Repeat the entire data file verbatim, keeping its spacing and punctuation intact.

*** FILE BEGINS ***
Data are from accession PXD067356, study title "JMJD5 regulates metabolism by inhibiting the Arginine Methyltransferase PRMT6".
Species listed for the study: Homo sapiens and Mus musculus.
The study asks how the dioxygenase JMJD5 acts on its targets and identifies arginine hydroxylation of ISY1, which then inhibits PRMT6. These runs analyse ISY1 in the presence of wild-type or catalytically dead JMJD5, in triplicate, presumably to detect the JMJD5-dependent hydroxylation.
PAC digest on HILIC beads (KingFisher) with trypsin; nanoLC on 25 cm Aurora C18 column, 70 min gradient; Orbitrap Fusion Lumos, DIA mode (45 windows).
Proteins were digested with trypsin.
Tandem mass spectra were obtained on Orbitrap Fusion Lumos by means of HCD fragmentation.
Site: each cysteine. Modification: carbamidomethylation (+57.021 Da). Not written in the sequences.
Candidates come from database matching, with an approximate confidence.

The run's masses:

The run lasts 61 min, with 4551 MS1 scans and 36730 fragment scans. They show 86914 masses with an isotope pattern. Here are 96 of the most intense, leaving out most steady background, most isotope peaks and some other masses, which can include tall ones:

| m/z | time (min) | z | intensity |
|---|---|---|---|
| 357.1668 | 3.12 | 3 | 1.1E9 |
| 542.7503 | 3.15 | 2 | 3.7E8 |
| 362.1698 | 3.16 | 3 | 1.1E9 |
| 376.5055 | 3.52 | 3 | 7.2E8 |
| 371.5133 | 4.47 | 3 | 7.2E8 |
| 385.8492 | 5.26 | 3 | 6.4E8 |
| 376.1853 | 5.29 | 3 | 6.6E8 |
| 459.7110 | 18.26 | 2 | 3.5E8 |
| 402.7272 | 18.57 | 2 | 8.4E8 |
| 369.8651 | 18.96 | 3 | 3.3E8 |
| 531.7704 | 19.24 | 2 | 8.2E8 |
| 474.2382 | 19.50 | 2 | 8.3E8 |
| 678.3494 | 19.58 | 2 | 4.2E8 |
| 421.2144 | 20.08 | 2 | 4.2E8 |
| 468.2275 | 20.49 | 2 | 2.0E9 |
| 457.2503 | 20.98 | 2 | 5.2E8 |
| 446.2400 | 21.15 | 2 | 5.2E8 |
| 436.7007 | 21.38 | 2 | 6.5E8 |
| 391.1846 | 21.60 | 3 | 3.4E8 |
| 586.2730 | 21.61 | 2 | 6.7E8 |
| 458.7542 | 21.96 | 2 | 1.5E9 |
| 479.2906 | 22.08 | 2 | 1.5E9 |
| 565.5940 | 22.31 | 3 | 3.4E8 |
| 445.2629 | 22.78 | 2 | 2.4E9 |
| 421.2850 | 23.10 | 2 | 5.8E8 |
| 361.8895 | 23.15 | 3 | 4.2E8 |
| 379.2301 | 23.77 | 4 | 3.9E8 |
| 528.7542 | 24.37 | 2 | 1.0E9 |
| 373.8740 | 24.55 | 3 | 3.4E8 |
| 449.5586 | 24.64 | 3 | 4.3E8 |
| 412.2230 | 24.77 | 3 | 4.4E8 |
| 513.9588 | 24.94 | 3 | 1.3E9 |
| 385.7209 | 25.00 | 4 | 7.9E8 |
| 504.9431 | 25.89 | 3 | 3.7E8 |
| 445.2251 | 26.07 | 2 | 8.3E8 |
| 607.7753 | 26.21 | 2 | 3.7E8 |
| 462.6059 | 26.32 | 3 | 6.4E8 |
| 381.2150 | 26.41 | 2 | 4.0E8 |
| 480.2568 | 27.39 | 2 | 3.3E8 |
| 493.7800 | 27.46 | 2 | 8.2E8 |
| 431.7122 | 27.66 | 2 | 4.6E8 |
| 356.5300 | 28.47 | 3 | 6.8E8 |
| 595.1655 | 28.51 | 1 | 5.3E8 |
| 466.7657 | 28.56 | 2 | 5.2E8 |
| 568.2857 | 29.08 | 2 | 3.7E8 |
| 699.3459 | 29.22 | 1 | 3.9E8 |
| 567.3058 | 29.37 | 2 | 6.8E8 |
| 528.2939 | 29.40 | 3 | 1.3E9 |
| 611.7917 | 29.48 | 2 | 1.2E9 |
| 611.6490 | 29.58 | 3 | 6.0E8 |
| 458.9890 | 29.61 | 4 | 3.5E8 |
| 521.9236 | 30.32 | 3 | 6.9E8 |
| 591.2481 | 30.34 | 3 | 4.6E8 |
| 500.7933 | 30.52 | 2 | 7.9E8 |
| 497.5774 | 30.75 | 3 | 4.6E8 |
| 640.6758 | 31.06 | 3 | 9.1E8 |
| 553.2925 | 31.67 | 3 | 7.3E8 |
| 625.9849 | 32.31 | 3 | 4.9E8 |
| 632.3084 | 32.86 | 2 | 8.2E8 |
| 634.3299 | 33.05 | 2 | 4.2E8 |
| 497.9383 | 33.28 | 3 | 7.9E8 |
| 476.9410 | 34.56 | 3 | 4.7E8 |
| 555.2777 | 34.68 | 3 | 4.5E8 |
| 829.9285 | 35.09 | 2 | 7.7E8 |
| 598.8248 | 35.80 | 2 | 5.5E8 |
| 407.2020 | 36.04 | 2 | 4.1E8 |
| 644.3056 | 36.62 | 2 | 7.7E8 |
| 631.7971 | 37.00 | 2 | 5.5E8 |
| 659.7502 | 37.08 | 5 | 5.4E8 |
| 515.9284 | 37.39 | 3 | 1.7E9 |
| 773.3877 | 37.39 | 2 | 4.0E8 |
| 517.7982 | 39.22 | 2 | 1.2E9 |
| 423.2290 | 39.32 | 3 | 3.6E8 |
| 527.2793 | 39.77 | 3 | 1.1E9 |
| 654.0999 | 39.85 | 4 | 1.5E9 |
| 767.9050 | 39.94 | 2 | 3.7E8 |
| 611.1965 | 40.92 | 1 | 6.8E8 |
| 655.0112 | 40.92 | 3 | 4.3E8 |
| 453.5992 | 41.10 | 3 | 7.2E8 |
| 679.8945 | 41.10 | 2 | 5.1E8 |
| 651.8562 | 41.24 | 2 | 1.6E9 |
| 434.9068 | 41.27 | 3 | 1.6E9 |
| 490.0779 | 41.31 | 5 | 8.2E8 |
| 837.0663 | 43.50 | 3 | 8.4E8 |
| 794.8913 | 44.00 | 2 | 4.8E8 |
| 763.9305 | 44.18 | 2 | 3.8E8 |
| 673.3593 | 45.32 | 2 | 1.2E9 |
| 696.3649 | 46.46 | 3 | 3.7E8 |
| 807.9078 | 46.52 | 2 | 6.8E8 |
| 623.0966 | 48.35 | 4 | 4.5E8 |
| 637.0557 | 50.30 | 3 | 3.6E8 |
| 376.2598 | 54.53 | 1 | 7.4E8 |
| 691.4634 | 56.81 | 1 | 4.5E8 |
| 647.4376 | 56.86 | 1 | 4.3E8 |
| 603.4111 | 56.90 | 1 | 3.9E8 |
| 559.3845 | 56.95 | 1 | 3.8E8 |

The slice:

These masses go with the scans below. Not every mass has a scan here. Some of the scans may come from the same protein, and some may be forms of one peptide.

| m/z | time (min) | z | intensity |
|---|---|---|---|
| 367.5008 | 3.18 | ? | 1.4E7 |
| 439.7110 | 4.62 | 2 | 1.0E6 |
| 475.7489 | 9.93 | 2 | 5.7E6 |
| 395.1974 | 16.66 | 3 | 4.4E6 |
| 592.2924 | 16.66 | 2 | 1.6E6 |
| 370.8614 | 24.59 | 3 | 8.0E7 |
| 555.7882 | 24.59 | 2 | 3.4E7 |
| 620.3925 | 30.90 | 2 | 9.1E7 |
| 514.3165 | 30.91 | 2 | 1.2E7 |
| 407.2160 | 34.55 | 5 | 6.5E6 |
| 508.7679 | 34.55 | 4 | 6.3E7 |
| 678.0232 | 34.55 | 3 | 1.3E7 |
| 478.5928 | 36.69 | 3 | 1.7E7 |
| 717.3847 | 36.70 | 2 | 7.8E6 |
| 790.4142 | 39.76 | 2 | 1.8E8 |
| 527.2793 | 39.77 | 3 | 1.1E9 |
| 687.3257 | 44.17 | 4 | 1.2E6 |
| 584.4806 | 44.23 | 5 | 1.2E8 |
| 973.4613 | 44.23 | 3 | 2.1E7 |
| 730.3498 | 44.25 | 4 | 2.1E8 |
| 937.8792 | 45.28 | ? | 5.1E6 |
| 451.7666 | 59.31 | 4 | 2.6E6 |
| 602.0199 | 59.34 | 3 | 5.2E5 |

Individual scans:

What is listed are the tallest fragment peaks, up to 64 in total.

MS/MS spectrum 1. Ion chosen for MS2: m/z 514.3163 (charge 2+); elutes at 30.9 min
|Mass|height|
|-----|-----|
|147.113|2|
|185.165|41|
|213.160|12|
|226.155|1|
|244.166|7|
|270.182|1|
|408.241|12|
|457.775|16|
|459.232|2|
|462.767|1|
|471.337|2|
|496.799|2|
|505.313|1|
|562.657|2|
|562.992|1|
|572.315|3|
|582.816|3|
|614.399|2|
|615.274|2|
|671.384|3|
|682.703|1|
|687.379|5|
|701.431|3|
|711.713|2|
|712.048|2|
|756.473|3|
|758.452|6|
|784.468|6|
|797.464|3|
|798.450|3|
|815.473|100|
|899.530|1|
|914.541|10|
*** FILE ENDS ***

Data are from accession PXD067356, study title "JMJD5 regulates metabolism by inhibiting the Arginine Methyltransferase PRMT6".
Species listed for the study: Homo sapiens and Mus musculus.
The study asks how the dioxygenase JMJD5 acts on its targets and identifies arginine hydroxylation of ISY1, which then inhibits PRMT6. These runs analyse ISY1 in the presence of wild-type or catalytically dead JMJD5, in triplicate, presumably to detect the JMJD5-dependent hydroxylation.
PAC digest on HILIC beads (KingFisher) with trypsin; nanoLC on 25 cm Aurora C18 column, 70 min gradient; Orbitrap Fusion Lumos, DIA mode (45 windows).
Proteins were digested with trypsin.
Tandem mass spectra were obtained on Orbitrap Fusion Lumos by means of HCD fragmentation.
Site: each cysteine. Modification: carbamidomethylation (+57.021 Da). Not written in the sequences.
Candidates come from database matching, with an approximate confidence.

The run's masses:

The run lasts 61 min, with 4551 MS1 scans and 36730 fragment scans. They show 86914 masses with an isotope pattern. Here are 96 of the most intense, leaving out most steady background, most isotope peaks and some other masses, which can include tall ones:

| m/z | time (min) | z | intensity |
|---|---|---|---|
| 357.1668 | 3.12 | 3 | 1.1E9 |
| 542.7503 | 3.15 | 2 | 3.7E8 |
| 362.1698 | 3.16 | 3 | 1.1E9 |
| 376.5055 | 3.52 | 3 | 7.2E8 |
| 371.5133 | 4.47 | 3 | 7.2E8 |
| 385.8492 | 5.26 | 3 | 6.4E8 |
| 376.1853 | 5.29 | 3 | 6.6E8 |
| 459.7110 | 18.26 | 2 | 3.5E8 |
| 402.7272 | 18.57 | 2 | 8.4E8 |
| 369.8651 | 18.96 | 3 | 3.3E8 |
| 531.7704 | 19.24 | 2 | 8.2E8 |
| 474.2382 | 19.50 | 2 | 8.3E8 |
| 678.3494 | 19.58 | 2 | 4.2E8 |
| 421.2144 | 20.08 | 2 | 4.2E8 |
| 468.2275 | 20.49 | 2 | 2.0E9 |
| 457.2503 | 20.98 | 2 | 5.2E8 |
| 446.2400 | 21.15 | 2 | 5.2E8 |
| 436.7007 | 21.38 | 2 | 6.5E8 |
| 391.1846 | 21.60 | 3 | 3.4E8 |
| 586.2730 | 21.61 | 2 | 6.7E8 |
| 458.7542 | 21.96 | 2 | 1.5E9 |
| 479.2906 | 22.08 | 2 | 1.5E9 |
| 565.5940 | 22.31 | 3 | 3.4E8 |
| 445.2629 | 22.78 | 2 | 2.4E9 |
| 421.2850 | 23.10 | 2 | 5.8E8 |
| 361.8895 | 23.15 | 3 | 4.2E8 |
| 379.2301 | 23.77 | 4 | 3.9E8 |
| 528.7542 | 24.37 | 2 | 1.0E9 |
| 373.8740 | 24.55 | 3 | 3.4E8 |
| 449.5586 | 24.64 | 3 | 4.3E8 |
| 412.2230 | 24.77 | 3 | 4.4E8 |
| 513.9588 | 24.94 | 3 | 1.3E9 |
| 385.7209 | 25.00 | 4 | 7.9E8 |
| 504.9431 | 25.89 | 3 | 3.7E8 |
| 445.2251 | 26.07 | 2 | 8.3E8 |
| 607.7753 | 26.21 | 2 | 3.7E8 |
| 462.6059 | 26.32 | 3 | 6.4E8 |
| 381.2150 | 26.41 | 2 | 4.0E8 |
| 480.2568 | 27.39 | 2 | 3.3E8 |
| 493.7800 | 27.46 | 2 | 8.2E8 |
| 431.7122 | 27.66 | 2 | 4.6E8 |
| 356.5300 | 28.47 | 3 | 6.8E8 |
| 595.1655 | 28.51 | 1 | 5.3E8 |
| 466.7657 | 28.56 | 2 | 5.2E8 |
| 568.2857 | 29.08 | 2 | 3.7E8 |
| 699.3459 | 29.22 | 1 | 3.9E8 |
| 567.3058 | 29.37 | 2 | 6.8E8 |
| 528.2939 | 29.40 | 3 | 1.3E9 |
| 611.7917 | 29.48 | 2 | 1.2E9 |
| 611.6490 | 29.58 | 3 | 6.0E8 |
| 458.9890 | 29.61 | 4 | 3.5E8 |
| 521.9236 | 30.32 | 3 | 6.9E8 |
| 591.2481 | 30.34 | 3 | 4.6E8 |
| 500.7933 | 30.52 | 2 | 7.9E8 |
| 497.5774 | 30.75 | 3 | 4.6E8 |
| 640.6758 | 31.06 | 3 | 9.1E8 |
| 553.2925 | 31.67 | 3 | 7.3E8 |
| 625.9849 | 32.31 | 3 | 4.9E8 |
| 632.3084 | 32.86 | 2 | 8.2E8 |
| 634.3299 | 33.05 | 2 | 4.2E8 |
| 497.9383 | 33.28 | 3 | 7.9E8 |
| 476.9410 | 34.56 | 3 | 4.7E8 |
| 555.2777 | 34.68 | 3 | 4.5E8 |
| 829.9285 | 35.09 | 2 | 7.7E8 |
| 598.8248 | 35.80 | 2 | 5.5E8 |
| 407.2020 | 36.04 | 2 | 4.1E8 |
| 644.3056 | 36.62 | 2 | 7.7E8 |
| 631.7971 | 37.00 | 2 | 5.5E8 |
| 659.7502 | 37.08 | 5 | 5.4E8 |
| 515.9284 | 37.39 | 3 | 1.7E9 |
| 773.3877 | 37.39 | 2 | 4.0E8 |
| 517.7982 | 39.22 | 2 | 1.2E9 |
| 423.2290 | 39.32 | 3 | 3.6E8 |
| 527.2793 | 39.77 | 3 | 1.1E9 |
| 654.0999 | 39.85 | 4 | 1.5E9 |
| 767.9050 | 39.94 | 2 | 3.7E8 |
| 611.1965 | 40.92 | 1 | 6.8E8 |
| 655.0112 | 40.92 | 3 | 4.3E8 |
| 453.5992 | 41.10 | 3 | 7.2E8 |
| 679.8945 | 41.10 | 2 | 5.1E8 |
| 651.8562 | 41.24 | 2 | 1.6E9 |
| 434.9068 | 41.27 | 3 | 1.6E9 |
| 490.0779 | 41.31 | 5 | 8.2E8 |
| 837.0663 | 43.50 | 3 | 8.4E8 |
| 794.8913 | 44.00 | 2 | 4.8E8 |
| 763.9305 | 44.18 | 2 | 3.8E8 |
| 673.3593 | 45.32 | 2 | 1.2E9 |
| 696.3649 | 46.46 | 3 | 3.7E8 |
| 807.9078 | 46.52 | 2 | 6.8E8 |
| 623.0966 | 48.35 | 4 | 4.5E8 |
| 637.0557 | 50.30 | 3 | 3.6E8 |
| 376.2598 | 54.53 | 1 | 7.4E8 |
| 691.4634 | 56.81 | 1 | 4.5E8 |
| 647.4376 | 56.86 | 1 | 4.3E8 |
| 603.4111 | 56.90 | 1 | 3.9E8 |
| 559.3845 | 56.95 | 1 | 3.8E8 |

The slice:

These masses go with the scans below. Not every mass has a scan here. Some of the scans may come from the same protein, and some may be forms of one peptide.

| m/z | time (min) | z | intensity |
|---|---|---|---|
| 367.5008 | 3.18 | ? | 1.4E7 |
| 439.7110 | 4.62 | 2 | 1.0E6 |
| 475.7489 | 9.93 | 2 | 5.7E6 |
| 395.1974 | 16.66 | 3 | 4.4E6 |
| 592.2924 | 16.66 | 2 | 1.6E6 |
| 370.8614 | 24.59 | 3 | 8.0E7 |
| 555.7882 | 24.59 | 2 | 3.4E7 |
| 620.3925 | 30.90 | 2 | 9.1E7 |
| 514.3165 | 30.91 | 2 | 1.2E7 |
| 407.2160 | 34.55 | 5 | 6.5E6 |
| 508.7679 | 34.55 | 4 | 6.3E7 |
| 678.0232 | 34.55 | 3 | 1.3E7 |
| 478.5928 | 36.69 | 3 | 1.7E7 |
| 717.3847 | 36.70 | 2 | 7.8E6 |
| 790.4142 | 39.76 | 2 | 1.8E8 |
| 527.2793 | 39.77 | 3 | 1.1E9 |
| 687.3257 | 44.17 | 4 | 1.2E6 |
| 584.4806 | 44.23 | 5 | 1.2E8 |
| 973.4613 | 44.23 | 3 | 2.1E7 |
| 730.3498 | 44.25 | 4 | 2.1E8 |
| 937.8792 | 45.28 | ? | 5.1E6 |
| 451.7666 | 59.31 | 4 | 2.6E6 |
| 602.0199 | 59.34 | 3 | 5.2E5 |

Individual scans:

What is listed are the tallest fragment peaks, up to 64 in total.

MS/MS spectrum 1. Ion chosen for MS2: m/z 514.3163 (charge 2+); elutes at 30.9 min
|Mass|height|
|-----|-----|
|147.113|2|
|185.165|41|
|213.160|12|
|226.155|1|
|244.166|7|
|270.182|1|
|408.241|12|
|457.775|16|
|459.232|2|
|462.767|1|
|471.337|2|
|496.799|2|
|505.313|1|
|562.657|2|
|562.992|1|
|572.315|3|
|582.816|3|
|614.399|2|
|615.274|2|
|671.384|3|
|682.703|1|
|687.379|5|
|701.431|3|
|711.713|2|
|712.048|2|
|756.473|3|
|758.452|6|
|784.468|6|
|797.464|3|
|798.450|3|
|815.473|100|
|899.530|1|
|914.541|10|